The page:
July 12, 2015 -
Jamaica is expected to finally conduct a complete roll-out of the National Identification System (NIDS) for Jamaicans and other residents by 2020, according to a report by the Jamaica Observer.
Onika Miller, permanent secretary in the Office of the Prime Minister, told the Public Administration and Appropriations Committee (PAAC) of Parliament that the framework for NIDS is on track to be ready by this November.
“Yes, the project has taken some time [but] now it is at a stage where we have clear activities completed, where we have a design (and) the costing,” Miller said in response to a few parliament members who inquired why it was taking so long to implement the system. “We have sketched out a roadmap to 2020, indicating what are the different components, so we are actually further ahead now, with clear specifics.”
Miller told the House committee that the government will be ready to issue newborns with a National Identification Number (NIN) by the third quarter of this year.
Allison McLean, a director in the Office of the Prime Minister, which is implementing NIDS, said the idea is to “create a platform which has levels of connectivity and is a two-way process. So it’s not that we are going to be using their (other identification platforms) data to create a national identification system. The system will capture its own unique data set, but what will happen is that you will be able to cross-match (identifications)”.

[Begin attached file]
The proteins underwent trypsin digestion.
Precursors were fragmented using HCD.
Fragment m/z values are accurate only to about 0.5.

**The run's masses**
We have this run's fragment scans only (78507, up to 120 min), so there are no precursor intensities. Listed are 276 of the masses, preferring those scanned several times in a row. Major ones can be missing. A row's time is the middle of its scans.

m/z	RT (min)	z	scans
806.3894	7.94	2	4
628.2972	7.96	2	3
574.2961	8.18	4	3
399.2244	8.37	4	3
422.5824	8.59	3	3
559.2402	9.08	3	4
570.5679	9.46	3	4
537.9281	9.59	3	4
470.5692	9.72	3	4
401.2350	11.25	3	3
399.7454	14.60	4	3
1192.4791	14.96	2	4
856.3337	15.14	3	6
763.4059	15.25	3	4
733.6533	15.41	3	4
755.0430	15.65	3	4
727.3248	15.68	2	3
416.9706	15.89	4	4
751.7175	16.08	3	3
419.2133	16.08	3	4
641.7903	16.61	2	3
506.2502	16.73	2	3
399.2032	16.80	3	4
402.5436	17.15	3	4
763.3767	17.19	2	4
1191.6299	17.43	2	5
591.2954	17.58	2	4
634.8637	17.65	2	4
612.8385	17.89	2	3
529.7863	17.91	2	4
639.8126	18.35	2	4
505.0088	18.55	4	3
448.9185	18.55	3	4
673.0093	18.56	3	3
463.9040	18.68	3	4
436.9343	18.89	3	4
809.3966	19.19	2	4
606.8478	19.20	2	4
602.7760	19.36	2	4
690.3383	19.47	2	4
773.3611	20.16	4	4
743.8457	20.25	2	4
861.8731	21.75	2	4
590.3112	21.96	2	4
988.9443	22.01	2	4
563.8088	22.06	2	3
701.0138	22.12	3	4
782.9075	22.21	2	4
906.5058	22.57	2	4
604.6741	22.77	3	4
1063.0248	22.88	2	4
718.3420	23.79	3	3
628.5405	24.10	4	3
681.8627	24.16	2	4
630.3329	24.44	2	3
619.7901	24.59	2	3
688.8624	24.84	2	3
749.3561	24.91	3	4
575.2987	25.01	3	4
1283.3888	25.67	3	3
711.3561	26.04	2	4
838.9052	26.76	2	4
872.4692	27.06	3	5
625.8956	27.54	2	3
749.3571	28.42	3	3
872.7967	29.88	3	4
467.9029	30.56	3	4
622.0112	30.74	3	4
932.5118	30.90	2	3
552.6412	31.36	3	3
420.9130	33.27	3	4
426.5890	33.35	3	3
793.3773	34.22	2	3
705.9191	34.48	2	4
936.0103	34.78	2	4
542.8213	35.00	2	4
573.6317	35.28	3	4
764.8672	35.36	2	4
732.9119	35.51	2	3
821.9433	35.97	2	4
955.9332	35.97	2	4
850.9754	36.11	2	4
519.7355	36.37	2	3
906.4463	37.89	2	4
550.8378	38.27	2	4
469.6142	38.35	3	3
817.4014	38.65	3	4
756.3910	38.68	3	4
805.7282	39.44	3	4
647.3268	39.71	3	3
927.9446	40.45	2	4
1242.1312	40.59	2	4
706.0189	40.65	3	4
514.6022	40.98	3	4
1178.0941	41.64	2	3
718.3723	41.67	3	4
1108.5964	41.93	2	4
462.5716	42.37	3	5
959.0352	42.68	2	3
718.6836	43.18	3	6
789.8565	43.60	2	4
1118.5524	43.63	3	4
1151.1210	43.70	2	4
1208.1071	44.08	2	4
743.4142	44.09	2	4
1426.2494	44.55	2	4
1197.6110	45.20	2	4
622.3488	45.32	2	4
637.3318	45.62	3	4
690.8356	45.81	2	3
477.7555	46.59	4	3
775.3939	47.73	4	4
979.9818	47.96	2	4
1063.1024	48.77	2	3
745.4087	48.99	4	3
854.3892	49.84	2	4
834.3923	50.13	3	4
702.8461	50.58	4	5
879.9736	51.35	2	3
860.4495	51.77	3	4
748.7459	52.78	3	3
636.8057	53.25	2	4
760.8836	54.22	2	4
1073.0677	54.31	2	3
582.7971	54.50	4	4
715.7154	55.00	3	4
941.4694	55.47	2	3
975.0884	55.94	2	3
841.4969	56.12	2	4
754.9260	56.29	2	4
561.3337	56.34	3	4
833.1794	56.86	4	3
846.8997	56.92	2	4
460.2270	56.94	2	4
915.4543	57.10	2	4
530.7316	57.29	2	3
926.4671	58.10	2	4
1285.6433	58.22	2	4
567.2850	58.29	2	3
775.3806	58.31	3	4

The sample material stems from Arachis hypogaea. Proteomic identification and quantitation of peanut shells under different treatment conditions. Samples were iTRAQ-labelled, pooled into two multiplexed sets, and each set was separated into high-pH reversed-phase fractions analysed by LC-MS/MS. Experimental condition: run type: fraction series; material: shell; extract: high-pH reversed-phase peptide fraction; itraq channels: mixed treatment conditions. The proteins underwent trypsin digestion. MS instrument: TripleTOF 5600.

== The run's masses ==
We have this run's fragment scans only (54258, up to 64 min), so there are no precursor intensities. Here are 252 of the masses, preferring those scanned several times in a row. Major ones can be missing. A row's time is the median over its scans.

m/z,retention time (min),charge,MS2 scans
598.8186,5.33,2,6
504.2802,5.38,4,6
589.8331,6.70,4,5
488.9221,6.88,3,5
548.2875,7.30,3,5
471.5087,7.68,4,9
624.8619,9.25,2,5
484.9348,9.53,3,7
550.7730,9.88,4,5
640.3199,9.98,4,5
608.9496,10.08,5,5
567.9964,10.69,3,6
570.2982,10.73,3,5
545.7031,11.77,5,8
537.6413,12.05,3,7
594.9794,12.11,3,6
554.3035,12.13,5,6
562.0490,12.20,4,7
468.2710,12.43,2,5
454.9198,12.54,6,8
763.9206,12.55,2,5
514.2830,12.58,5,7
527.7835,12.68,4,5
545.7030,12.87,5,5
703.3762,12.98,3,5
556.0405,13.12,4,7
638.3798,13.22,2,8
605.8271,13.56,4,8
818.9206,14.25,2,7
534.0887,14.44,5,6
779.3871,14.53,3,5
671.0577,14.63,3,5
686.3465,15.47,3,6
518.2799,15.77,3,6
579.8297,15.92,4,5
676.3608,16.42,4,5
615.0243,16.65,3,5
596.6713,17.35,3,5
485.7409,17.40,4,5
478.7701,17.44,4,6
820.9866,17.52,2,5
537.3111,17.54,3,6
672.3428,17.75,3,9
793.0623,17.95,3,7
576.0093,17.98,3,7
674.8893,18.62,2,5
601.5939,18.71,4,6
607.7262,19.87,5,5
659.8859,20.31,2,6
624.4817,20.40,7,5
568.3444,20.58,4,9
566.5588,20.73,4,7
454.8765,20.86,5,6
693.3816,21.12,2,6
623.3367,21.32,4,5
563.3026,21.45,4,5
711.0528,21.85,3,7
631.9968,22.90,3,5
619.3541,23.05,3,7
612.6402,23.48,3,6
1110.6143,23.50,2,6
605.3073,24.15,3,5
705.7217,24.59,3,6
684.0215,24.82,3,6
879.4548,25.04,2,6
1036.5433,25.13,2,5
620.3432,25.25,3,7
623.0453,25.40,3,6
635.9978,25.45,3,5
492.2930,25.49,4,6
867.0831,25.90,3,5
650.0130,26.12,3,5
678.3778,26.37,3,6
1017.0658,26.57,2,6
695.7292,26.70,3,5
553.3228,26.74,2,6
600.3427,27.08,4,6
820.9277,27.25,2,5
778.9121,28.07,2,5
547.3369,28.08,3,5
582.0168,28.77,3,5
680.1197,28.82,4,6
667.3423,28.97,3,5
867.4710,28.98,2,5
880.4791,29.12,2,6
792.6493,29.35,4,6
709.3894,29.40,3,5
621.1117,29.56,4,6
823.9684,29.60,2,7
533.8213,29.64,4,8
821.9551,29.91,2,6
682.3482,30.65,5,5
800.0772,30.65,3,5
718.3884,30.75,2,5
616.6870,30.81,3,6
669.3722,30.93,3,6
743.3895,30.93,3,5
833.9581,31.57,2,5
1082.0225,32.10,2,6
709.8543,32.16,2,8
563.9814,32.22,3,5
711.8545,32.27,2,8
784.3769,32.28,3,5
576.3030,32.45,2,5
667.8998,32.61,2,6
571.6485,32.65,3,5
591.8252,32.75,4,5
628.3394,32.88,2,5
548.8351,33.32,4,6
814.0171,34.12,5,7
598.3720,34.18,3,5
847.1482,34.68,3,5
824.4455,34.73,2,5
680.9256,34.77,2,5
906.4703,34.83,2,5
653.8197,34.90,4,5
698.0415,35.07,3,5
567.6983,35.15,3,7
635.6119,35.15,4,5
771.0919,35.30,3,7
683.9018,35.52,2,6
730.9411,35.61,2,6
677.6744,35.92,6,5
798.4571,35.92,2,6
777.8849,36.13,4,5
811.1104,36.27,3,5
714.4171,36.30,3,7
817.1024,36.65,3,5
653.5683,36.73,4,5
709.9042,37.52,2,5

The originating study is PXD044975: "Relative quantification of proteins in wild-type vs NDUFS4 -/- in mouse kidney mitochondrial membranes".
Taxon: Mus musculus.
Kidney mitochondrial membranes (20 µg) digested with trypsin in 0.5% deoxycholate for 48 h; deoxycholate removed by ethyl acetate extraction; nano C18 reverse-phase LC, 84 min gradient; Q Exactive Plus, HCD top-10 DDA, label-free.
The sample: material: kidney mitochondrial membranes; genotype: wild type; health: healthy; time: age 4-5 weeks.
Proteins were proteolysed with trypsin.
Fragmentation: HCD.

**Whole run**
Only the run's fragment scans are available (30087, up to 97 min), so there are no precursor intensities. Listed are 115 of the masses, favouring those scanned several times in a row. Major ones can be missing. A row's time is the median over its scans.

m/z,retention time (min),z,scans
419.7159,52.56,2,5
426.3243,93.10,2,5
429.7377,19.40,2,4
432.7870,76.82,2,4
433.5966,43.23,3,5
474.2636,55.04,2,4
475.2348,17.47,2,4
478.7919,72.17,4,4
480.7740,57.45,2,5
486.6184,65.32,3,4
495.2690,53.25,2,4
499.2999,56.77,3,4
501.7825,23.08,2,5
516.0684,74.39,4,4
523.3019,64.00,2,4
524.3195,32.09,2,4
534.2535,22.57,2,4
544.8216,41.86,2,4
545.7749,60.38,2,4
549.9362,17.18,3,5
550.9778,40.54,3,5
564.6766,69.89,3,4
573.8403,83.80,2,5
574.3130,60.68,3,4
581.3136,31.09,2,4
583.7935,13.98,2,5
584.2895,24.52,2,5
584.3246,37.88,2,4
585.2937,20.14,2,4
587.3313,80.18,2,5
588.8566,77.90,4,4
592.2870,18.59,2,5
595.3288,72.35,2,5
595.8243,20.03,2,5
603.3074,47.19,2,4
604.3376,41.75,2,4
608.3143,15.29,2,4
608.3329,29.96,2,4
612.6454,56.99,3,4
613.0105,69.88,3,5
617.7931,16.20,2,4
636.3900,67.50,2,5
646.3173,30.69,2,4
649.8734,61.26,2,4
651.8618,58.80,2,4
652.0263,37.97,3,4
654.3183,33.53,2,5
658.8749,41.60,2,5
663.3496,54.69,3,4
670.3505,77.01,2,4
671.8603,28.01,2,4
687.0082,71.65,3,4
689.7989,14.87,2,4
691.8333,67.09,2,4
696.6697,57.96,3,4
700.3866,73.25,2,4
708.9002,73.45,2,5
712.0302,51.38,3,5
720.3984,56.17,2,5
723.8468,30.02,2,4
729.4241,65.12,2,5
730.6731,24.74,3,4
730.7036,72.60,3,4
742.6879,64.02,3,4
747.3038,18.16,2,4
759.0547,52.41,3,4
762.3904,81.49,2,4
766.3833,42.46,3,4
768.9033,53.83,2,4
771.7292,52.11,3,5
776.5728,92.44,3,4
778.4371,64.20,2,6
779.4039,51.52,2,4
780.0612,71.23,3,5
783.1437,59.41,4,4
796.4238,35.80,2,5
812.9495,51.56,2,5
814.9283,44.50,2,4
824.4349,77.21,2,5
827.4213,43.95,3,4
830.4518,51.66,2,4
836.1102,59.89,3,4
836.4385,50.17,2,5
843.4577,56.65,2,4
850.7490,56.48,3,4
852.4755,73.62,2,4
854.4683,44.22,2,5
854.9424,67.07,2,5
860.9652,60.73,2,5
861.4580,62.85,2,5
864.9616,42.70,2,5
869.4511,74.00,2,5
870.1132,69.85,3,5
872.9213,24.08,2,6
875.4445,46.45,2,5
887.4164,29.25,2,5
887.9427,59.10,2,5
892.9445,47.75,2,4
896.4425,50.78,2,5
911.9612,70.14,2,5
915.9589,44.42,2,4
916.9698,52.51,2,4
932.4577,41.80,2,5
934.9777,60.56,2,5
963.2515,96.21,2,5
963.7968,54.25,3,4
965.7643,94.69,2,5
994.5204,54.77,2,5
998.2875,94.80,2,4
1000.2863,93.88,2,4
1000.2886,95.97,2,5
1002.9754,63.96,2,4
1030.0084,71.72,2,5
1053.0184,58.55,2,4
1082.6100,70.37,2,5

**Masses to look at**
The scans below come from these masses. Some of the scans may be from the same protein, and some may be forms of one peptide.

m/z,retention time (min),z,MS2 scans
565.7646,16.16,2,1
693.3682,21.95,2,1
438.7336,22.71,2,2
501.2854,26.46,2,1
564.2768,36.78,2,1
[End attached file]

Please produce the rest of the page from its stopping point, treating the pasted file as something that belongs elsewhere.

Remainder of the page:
It remains to be seen how much work has been done in consolidating the various databases that are currently
available through the Ministry of Education, Tax Administration of Jamaica, and the Planning Institute of Jamaica to prevent a duplication of efforts.
Miller said that the Registrar General Department’s civil registry will serve as the primary data set used in the first version of the identification system.
The permanent secretary said that attention to security will be paramount to the system’s planning, with plans to consult an identification systems expert.
“Identity theft and cybercrime is an issue that we are paying close attention to,” said Miller. “Security is a central part of our planning and there is a considerable amount of vetting that is also part of the reason why biometrics is something that we are looking at very carefully. We haven’t taken a decision on which features specifically yet, but biometrics is an important part of the security of the system.”
Though many entities will be able to gain main access to the NIDS, there will be varying levels of access that will determine the type of data they can view.
The Jamaican government has allocated $24.9 million in the 2015 national budget alone for the continuation of the project.